Why were ninjas so big in the eighties? The credit belongs largely to one man: Sho Kosugi. Sho actually knew ninjitsu, the martial art practiced by ninjas. Beginning with Enter the Ninja (1981), he starred in a series of popular ninja films that did big business for much of the decade. Although Enter the Ninja is not devoid of charm, it’s basically a standard-issue eighties action movie. It’s competently made, has a dumb but passable storyline, and boasts some decent action sequences. Still, this is the movie that made it cool to run around in your pajamas while carrying a sword.
Enter was a hit, and Sho followed it up with Revenge of the Ninja in 1983. In 1984, the ninja formula was expanded to include elements of horror and Flashdance (which is kind of redundant, I guess) in Ninja III: The Domination. Each film was progressively cheaper and sillier, culminating in one of the best bad films ever made: 9 Deaths of the Ninja (1985). From the opening credits sequence, where three girls in skimpy outfits aerobiscise to a terrible eighties pop song while Kosugi swings his sword around, it’s clear that this is something special. Kosugi is his usual bad-ass ninja self, but Blackie Dammett (father of Red Hot Chili Pepper Anthony Keidis) steals the movie as the wheelchair-bound German drug dealer “Alby the Cruel”. Alby’s gang consists of a band of lesbian mercenaries and Arab terrorist Rahji (Sonny Erang), who proves how evil he is by popping some kids’ balloons.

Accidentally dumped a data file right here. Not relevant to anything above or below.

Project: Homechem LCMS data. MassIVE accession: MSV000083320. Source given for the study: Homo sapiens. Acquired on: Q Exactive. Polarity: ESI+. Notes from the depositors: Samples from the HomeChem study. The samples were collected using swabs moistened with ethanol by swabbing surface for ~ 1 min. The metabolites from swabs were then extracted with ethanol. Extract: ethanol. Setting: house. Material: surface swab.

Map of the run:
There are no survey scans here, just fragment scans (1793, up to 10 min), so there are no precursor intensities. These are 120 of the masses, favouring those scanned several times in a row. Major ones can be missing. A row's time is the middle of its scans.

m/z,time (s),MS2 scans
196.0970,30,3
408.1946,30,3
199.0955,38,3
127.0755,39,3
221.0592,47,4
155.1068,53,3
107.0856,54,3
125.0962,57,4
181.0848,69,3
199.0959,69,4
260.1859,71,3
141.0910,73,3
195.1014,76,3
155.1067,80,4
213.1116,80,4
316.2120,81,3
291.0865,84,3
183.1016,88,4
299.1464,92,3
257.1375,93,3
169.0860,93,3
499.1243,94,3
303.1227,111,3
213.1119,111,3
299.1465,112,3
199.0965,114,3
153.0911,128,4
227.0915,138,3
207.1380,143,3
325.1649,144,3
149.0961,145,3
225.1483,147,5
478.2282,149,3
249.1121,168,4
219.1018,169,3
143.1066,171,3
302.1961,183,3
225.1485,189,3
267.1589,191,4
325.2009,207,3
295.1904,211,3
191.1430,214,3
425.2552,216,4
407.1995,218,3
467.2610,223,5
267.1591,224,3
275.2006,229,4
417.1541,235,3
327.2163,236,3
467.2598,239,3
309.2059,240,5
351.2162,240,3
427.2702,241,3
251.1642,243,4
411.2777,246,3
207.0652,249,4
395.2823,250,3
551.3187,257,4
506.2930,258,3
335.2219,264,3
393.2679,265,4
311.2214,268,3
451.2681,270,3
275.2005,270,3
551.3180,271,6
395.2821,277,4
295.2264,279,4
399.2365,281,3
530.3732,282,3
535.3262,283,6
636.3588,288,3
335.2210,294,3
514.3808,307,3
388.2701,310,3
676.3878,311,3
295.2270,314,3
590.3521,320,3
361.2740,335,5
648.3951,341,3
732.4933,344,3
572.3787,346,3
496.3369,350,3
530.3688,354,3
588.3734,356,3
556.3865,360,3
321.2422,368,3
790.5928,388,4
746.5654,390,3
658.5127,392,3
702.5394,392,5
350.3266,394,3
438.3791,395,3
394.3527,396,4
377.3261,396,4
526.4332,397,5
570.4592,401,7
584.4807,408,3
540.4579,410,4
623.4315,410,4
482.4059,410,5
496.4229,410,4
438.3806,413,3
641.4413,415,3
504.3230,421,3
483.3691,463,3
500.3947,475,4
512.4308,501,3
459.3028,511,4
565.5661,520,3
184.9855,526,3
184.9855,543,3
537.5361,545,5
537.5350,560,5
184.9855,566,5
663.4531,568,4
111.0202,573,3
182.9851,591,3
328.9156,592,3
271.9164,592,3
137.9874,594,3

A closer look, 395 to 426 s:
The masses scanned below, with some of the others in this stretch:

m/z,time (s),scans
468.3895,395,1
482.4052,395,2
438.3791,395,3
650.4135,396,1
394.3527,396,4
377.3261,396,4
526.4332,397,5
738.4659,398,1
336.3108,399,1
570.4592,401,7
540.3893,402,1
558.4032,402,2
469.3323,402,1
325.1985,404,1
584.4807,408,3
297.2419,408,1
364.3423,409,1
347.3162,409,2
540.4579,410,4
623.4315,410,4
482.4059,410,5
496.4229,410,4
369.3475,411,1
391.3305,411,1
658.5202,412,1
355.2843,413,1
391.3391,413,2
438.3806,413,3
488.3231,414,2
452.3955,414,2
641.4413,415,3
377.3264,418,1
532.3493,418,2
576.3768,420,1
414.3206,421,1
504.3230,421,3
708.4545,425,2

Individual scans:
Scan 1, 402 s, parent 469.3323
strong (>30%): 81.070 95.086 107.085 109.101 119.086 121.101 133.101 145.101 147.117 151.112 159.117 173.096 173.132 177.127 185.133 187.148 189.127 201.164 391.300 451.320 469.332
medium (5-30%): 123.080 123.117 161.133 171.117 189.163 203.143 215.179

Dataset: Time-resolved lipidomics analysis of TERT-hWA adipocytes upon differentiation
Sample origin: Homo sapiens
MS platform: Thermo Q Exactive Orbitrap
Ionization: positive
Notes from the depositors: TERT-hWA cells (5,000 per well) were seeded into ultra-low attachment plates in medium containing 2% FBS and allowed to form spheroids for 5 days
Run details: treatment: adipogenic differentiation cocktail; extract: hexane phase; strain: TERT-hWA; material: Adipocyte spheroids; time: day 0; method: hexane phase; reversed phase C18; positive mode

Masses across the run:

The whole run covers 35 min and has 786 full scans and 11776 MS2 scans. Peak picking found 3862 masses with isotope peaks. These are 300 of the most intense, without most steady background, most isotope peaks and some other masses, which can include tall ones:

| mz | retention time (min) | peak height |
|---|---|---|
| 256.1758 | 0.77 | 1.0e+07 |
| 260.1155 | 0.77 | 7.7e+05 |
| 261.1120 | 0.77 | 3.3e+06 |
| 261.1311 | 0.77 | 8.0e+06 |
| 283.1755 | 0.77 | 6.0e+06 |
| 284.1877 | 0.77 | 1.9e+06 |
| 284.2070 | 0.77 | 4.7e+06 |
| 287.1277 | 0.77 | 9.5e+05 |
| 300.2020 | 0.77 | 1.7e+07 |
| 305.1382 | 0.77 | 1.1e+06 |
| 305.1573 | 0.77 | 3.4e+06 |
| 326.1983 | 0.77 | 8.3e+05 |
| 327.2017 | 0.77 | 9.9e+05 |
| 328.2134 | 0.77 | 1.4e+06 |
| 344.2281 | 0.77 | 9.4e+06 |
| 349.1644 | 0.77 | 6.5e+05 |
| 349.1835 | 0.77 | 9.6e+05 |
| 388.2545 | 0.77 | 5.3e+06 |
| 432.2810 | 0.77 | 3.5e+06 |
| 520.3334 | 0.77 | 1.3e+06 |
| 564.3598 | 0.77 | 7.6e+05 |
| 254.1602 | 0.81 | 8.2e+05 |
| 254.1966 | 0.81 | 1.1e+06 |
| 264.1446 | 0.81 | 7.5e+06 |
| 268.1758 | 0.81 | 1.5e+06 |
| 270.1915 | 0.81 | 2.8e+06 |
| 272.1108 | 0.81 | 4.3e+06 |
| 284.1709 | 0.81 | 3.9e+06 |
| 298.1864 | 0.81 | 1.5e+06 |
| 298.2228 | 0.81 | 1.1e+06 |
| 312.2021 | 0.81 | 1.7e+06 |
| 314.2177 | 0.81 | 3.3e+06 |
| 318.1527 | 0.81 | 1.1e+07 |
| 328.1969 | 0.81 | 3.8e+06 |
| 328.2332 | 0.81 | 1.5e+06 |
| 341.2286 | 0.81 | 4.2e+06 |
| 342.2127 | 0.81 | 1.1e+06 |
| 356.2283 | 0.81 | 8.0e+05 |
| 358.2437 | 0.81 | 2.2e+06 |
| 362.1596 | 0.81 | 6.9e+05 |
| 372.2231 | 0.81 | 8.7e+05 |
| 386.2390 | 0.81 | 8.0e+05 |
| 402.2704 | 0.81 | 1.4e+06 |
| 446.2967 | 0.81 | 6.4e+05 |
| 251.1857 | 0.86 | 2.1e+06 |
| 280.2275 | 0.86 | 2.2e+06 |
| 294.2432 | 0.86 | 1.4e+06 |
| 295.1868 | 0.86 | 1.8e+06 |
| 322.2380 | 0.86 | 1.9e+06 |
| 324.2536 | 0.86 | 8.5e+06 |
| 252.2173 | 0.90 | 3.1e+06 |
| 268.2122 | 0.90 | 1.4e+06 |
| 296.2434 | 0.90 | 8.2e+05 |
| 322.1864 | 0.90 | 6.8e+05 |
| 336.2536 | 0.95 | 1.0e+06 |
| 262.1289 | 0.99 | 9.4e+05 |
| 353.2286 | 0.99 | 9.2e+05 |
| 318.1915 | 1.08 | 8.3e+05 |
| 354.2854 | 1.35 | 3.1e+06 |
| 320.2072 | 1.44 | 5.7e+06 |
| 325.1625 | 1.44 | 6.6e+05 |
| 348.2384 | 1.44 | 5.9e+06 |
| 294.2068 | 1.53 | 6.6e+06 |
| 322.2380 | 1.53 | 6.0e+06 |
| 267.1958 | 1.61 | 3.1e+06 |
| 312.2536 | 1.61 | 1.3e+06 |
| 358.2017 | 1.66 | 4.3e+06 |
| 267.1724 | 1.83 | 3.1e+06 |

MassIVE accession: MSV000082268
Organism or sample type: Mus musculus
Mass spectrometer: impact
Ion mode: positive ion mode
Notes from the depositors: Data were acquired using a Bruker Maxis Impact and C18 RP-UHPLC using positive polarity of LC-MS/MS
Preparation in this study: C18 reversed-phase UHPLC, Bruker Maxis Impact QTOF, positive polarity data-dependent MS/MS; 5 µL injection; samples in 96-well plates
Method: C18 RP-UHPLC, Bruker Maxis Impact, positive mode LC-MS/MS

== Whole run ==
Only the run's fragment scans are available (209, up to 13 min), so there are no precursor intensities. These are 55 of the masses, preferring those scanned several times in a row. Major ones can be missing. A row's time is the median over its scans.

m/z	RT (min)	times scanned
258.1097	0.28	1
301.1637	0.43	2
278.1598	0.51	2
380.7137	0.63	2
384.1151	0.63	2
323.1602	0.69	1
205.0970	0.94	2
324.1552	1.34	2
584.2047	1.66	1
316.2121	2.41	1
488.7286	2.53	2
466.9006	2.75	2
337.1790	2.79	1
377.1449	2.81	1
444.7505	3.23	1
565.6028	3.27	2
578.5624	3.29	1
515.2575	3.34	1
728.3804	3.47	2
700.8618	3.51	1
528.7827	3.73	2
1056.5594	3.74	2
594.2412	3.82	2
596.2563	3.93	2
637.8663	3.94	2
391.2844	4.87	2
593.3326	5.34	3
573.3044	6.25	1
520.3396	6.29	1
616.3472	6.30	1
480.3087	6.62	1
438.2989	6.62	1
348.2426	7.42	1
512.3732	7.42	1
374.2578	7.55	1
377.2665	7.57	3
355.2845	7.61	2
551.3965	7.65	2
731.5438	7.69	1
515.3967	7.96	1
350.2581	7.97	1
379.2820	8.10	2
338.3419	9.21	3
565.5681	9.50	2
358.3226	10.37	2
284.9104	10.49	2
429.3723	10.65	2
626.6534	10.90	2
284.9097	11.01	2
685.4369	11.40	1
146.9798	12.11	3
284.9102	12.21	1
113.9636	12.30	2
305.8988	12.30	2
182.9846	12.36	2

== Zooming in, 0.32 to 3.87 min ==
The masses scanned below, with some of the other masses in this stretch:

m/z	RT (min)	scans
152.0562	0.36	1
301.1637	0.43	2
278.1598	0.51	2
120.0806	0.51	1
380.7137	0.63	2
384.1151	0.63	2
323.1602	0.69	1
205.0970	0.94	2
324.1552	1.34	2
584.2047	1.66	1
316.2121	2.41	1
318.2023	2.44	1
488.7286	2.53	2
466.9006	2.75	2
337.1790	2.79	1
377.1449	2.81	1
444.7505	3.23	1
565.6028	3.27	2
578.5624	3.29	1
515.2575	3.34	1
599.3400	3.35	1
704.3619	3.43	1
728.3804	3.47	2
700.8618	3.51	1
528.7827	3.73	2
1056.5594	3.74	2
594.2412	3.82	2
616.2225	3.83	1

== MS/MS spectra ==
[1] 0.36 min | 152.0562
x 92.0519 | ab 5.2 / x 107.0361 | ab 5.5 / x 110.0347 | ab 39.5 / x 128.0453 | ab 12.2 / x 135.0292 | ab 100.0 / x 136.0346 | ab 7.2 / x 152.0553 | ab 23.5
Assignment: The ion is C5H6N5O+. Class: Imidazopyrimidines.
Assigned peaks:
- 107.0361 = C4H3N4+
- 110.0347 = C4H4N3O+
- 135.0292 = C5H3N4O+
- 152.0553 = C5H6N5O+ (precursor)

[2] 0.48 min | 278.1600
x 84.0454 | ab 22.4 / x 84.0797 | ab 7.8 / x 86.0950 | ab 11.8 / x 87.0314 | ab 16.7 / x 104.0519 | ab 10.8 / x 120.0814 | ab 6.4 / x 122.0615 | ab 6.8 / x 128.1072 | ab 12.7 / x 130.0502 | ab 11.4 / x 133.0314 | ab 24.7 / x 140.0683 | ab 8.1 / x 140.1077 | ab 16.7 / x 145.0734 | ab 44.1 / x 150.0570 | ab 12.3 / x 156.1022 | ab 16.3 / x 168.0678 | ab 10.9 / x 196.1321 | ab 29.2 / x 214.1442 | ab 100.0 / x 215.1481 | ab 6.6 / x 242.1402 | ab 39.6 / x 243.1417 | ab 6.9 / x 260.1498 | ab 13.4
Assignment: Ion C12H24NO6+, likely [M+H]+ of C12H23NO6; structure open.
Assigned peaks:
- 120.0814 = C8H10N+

Sho kept appearing in films through the end of the eighties, notably Pray For Death (1985), Rage of Honor (1987), and the Rutger Hauer vehicle Blind Justice (1989), but by the nineties his star had faded. For whatever reason, ninjas just weren’t cool anymore, at least in
The amazing opening credits sequence from 9 Deaths of the Ninja:
Trailer for Ninja Assassin: